Why Aren’t There More Federal Female Judges?

Although women make up slight more than half the population, only 1 in 3 are on the federal bench.

By Hady Mawajdeh & Laura RiceSeptember 23, 2015 9:31 am|

Only 32 percent of federal district court judges and 35 percent of federal appeals judges are women, according to the National Women’s Law Center.

Texas reflects the national disparity. Currently, 17 of Texas’s 54 federal judges are women. But Texas Senators John Cornyn and Ted Cruz are now urging president Barack Obama to nominate former state District Judge Karen Scholer. This is the state’s first female federal court nominee since 2011.

Amy Matsui tells Texas Standard about the number of factors that keep women from federal judicial seats. She is the senior counsel and director of the National Women’s Law Center’s Women and the Courts project.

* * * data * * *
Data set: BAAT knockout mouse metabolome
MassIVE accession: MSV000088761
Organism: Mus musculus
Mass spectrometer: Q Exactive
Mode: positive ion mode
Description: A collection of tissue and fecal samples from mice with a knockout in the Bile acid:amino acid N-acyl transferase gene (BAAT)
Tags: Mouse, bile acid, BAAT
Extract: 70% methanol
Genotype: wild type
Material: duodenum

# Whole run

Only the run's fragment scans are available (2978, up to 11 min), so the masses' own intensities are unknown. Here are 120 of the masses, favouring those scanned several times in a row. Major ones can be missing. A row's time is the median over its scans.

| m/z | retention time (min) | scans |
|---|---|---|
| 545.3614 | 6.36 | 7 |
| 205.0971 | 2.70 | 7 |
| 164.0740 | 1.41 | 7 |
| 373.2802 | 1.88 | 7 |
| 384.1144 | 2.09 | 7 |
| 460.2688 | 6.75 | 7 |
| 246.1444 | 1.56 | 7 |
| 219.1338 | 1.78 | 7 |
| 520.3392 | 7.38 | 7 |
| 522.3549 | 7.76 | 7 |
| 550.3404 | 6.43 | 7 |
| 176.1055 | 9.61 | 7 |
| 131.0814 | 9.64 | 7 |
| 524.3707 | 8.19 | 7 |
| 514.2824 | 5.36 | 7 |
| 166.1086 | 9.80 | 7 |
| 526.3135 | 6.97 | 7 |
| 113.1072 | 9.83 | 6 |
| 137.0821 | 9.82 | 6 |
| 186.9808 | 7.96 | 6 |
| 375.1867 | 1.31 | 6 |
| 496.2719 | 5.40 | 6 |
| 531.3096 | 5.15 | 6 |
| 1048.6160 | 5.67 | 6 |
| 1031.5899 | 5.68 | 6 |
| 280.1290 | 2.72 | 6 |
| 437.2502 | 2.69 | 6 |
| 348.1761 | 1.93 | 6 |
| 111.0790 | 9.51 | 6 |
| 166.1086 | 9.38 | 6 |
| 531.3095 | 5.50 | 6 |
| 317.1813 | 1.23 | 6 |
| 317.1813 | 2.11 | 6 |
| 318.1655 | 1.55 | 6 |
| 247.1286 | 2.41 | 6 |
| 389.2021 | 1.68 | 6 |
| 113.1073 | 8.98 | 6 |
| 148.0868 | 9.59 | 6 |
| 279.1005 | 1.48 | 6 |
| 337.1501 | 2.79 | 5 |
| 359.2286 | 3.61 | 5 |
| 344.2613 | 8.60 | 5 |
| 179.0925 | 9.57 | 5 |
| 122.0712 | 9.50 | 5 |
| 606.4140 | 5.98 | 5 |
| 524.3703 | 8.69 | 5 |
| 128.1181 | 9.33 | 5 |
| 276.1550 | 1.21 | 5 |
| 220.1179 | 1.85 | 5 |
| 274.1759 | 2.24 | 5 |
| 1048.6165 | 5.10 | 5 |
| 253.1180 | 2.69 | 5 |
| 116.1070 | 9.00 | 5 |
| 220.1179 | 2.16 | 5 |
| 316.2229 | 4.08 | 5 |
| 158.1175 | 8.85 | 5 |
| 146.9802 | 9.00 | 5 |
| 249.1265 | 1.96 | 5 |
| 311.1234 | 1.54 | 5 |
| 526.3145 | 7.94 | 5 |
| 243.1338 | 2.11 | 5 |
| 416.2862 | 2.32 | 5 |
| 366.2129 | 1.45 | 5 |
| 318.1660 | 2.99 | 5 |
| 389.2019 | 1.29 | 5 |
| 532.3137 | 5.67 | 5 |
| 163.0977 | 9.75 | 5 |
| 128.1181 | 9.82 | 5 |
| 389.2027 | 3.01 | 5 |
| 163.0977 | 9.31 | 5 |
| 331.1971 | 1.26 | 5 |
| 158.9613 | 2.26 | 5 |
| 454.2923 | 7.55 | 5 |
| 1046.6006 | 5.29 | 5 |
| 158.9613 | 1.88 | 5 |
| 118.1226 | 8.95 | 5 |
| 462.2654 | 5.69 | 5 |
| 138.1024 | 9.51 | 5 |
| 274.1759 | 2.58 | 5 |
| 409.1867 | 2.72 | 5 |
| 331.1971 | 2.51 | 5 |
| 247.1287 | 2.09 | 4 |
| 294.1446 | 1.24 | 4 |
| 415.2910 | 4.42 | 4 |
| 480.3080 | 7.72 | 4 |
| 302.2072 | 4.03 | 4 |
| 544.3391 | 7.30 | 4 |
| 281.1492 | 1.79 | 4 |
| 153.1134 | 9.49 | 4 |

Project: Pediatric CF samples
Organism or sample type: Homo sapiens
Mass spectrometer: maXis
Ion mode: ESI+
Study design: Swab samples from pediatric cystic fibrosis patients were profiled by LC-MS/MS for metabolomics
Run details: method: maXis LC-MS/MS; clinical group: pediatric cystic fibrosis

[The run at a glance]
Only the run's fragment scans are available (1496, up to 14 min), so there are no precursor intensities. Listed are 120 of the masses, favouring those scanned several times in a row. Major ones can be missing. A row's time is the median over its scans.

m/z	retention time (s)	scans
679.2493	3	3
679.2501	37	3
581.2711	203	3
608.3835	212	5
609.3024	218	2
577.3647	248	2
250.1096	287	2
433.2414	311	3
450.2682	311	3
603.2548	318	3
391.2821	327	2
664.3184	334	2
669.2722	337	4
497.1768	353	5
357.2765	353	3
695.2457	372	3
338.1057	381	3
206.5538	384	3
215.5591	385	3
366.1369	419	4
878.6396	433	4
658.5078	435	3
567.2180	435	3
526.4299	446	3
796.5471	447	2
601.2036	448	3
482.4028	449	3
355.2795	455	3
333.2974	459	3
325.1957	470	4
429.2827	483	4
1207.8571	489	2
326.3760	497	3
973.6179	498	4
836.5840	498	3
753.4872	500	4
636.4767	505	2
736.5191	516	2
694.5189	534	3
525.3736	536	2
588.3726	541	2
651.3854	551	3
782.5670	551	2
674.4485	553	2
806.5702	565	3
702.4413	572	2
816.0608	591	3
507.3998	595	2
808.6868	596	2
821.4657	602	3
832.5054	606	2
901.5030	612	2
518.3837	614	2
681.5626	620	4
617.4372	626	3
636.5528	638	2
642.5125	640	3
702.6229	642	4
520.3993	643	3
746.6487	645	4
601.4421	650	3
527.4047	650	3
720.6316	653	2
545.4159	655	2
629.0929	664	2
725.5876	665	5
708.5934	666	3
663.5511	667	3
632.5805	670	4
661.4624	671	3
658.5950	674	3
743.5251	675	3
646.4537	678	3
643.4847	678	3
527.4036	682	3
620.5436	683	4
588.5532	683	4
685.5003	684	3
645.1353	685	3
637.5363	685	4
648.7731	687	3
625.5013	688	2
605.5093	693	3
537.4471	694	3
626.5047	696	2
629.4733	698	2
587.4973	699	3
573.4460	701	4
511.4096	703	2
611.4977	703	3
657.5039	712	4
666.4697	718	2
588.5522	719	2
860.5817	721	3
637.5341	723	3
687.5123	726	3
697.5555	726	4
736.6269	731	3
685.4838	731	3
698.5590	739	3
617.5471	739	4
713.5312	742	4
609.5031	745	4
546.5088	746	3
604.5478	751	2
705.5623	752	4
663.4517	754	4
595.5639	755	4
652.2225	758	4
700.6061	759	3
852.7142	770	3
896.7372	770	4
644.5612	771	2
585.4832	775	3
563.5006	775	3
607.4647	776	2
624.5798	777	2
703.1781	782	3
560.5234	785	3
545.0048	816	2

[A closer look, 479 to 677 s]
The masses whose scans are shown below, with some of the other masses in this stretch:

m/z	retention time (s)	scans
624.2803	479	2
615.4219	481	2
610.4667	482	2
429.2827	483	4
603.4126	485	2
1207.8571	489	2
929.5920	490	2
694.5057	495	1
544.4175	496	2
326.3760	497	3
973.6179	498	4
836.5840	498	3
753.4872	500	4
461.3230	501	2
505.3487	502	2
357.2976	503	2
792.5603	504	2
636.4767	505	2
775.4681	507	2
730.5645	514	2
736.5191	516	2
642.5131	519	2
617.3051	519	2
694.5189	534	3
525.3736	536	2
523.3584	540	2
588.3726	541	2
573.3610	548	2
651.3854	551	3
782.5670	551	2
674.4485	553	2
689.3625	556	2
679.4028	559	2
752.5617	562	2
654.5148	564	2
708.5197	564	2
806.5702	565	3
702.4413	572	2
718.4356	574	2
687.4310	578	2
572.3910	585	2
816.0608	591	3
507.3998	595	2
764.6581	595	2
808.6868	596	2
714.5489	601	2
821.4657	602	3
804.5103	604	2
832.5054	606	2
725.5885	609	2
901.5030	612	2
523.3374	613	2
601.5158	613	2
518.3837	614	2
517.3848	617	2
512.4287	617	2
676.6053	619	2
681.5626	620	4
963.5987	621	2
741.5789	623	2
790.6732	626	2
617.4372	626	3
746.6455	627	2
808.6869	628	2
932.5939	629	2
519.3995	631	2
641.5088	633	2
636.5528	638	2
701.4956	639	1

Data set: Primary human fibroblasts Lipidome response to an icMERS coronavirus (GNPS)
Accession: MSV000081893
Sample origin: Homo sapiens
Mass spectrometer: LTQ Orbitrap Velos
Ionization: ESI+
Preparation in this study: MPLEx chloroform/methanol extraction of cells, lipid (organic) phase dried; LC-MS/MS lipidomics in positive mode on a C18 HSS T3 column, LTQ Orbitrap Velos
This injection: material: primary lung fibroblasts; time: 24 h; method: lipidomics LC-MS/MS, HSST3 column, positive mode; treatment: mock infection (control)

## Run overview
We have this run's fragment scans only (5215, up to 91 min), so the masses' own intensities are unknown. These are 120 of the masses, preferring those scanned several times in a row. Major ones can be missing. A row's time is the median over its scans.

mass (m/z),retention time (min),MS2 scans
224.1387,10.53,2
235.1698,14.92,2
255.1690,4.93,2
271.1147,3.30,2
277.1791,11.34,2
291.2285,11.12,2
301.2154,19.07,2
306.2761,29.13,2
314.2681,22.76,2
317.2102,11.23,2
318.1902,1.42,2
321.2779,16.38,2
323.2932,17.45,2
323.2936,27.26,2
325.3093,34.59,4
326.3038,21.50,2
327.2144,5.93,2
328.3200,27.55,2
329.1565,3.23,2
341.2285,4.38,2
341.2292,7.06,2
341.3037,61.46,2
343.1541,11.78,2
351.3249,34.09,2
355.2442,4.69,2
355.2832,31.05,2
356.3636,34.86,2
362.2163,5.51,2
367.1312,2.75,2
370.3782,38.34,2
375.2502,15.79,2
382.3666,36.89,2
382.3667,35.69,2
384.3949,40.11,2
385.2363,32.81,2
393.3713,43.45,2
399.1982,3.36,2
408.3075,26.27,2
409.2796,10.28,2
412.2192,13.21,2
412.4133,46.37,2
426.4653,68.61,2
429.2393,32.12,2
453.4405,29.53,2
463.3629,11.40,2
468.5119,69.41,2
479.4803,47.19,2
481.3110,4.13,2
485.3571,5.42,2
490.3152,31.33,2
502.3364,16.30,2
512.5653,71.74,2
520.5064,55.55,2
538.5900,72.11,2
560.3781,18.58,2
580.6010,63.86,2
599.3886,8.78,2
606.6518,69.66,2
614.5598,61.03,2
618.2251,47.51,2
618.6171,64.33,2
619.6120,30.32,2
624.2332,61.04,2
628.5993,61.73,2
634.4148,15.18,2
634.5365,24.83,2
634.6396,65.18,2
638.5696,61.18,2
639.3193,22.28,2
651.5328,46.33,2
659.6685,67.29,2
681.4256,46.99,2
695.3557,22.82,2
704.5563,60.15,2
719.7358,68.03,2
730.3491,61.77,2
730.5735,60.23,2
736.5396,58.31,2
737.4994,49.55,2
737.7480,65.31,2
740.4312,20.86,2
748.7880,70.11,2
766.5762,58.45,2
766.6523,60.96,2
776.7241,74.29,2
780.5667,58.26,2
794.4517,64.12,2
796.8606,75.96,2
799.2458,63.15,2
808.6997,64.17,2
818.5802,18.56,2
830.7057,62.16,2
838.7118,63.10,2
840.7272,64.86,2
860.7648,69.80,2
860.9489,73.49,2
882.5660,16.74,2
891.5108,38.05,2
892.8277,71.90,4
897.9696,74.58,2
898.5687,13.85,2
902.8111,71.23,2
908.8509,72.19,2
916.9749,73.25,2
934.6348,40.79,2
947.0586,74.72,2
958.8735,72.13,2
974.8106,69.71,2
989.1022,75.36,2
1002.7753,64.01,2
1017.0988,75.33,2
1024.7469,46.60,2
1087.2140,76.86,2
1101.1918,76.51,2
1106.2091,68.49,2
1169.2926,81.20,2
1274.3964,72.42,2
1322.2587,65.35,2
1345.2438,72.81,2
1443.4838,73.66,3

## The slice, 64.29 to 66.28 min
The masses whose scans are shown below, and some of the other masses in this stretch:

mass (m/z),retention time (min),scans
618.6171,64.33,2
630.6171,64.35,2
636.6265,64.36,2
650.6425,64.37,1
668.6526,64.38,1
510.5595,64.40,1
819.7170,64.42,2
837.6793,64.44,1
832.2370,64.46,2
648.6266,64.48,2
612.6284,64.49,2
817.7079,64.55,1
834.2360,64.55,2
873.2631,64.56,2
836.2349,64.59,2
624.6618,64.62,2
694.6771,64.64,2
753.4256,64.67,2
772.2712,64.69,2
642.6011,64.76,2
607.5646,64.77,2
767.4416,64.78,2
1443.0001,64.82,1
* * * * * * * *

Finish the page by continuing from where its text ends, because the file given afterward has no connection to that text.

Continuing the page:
“The process of nominating someone to a federal judicial position is pretty complex,” Matsui says. “Someone is nominated to the federal judicial bench by their home state senators and then the president and the administration decide whether or not to nominate that individual.”

Advisors, recommendations, and in Texas’ case, the judicial nominations commission, all play a part in the selection, according to Matsui.

“All along that process, there are different discriminations, views that particular women may not have necessary qualifications or credentials, they may not be viewed as leaders in their profession, they may lack a mentor or someone who is strongly pushing them,” she says. “And there may just not be an emphasis placed on how important it is to have a diverse federal bench, which can then make it more of a priority to nominate women and people of color.”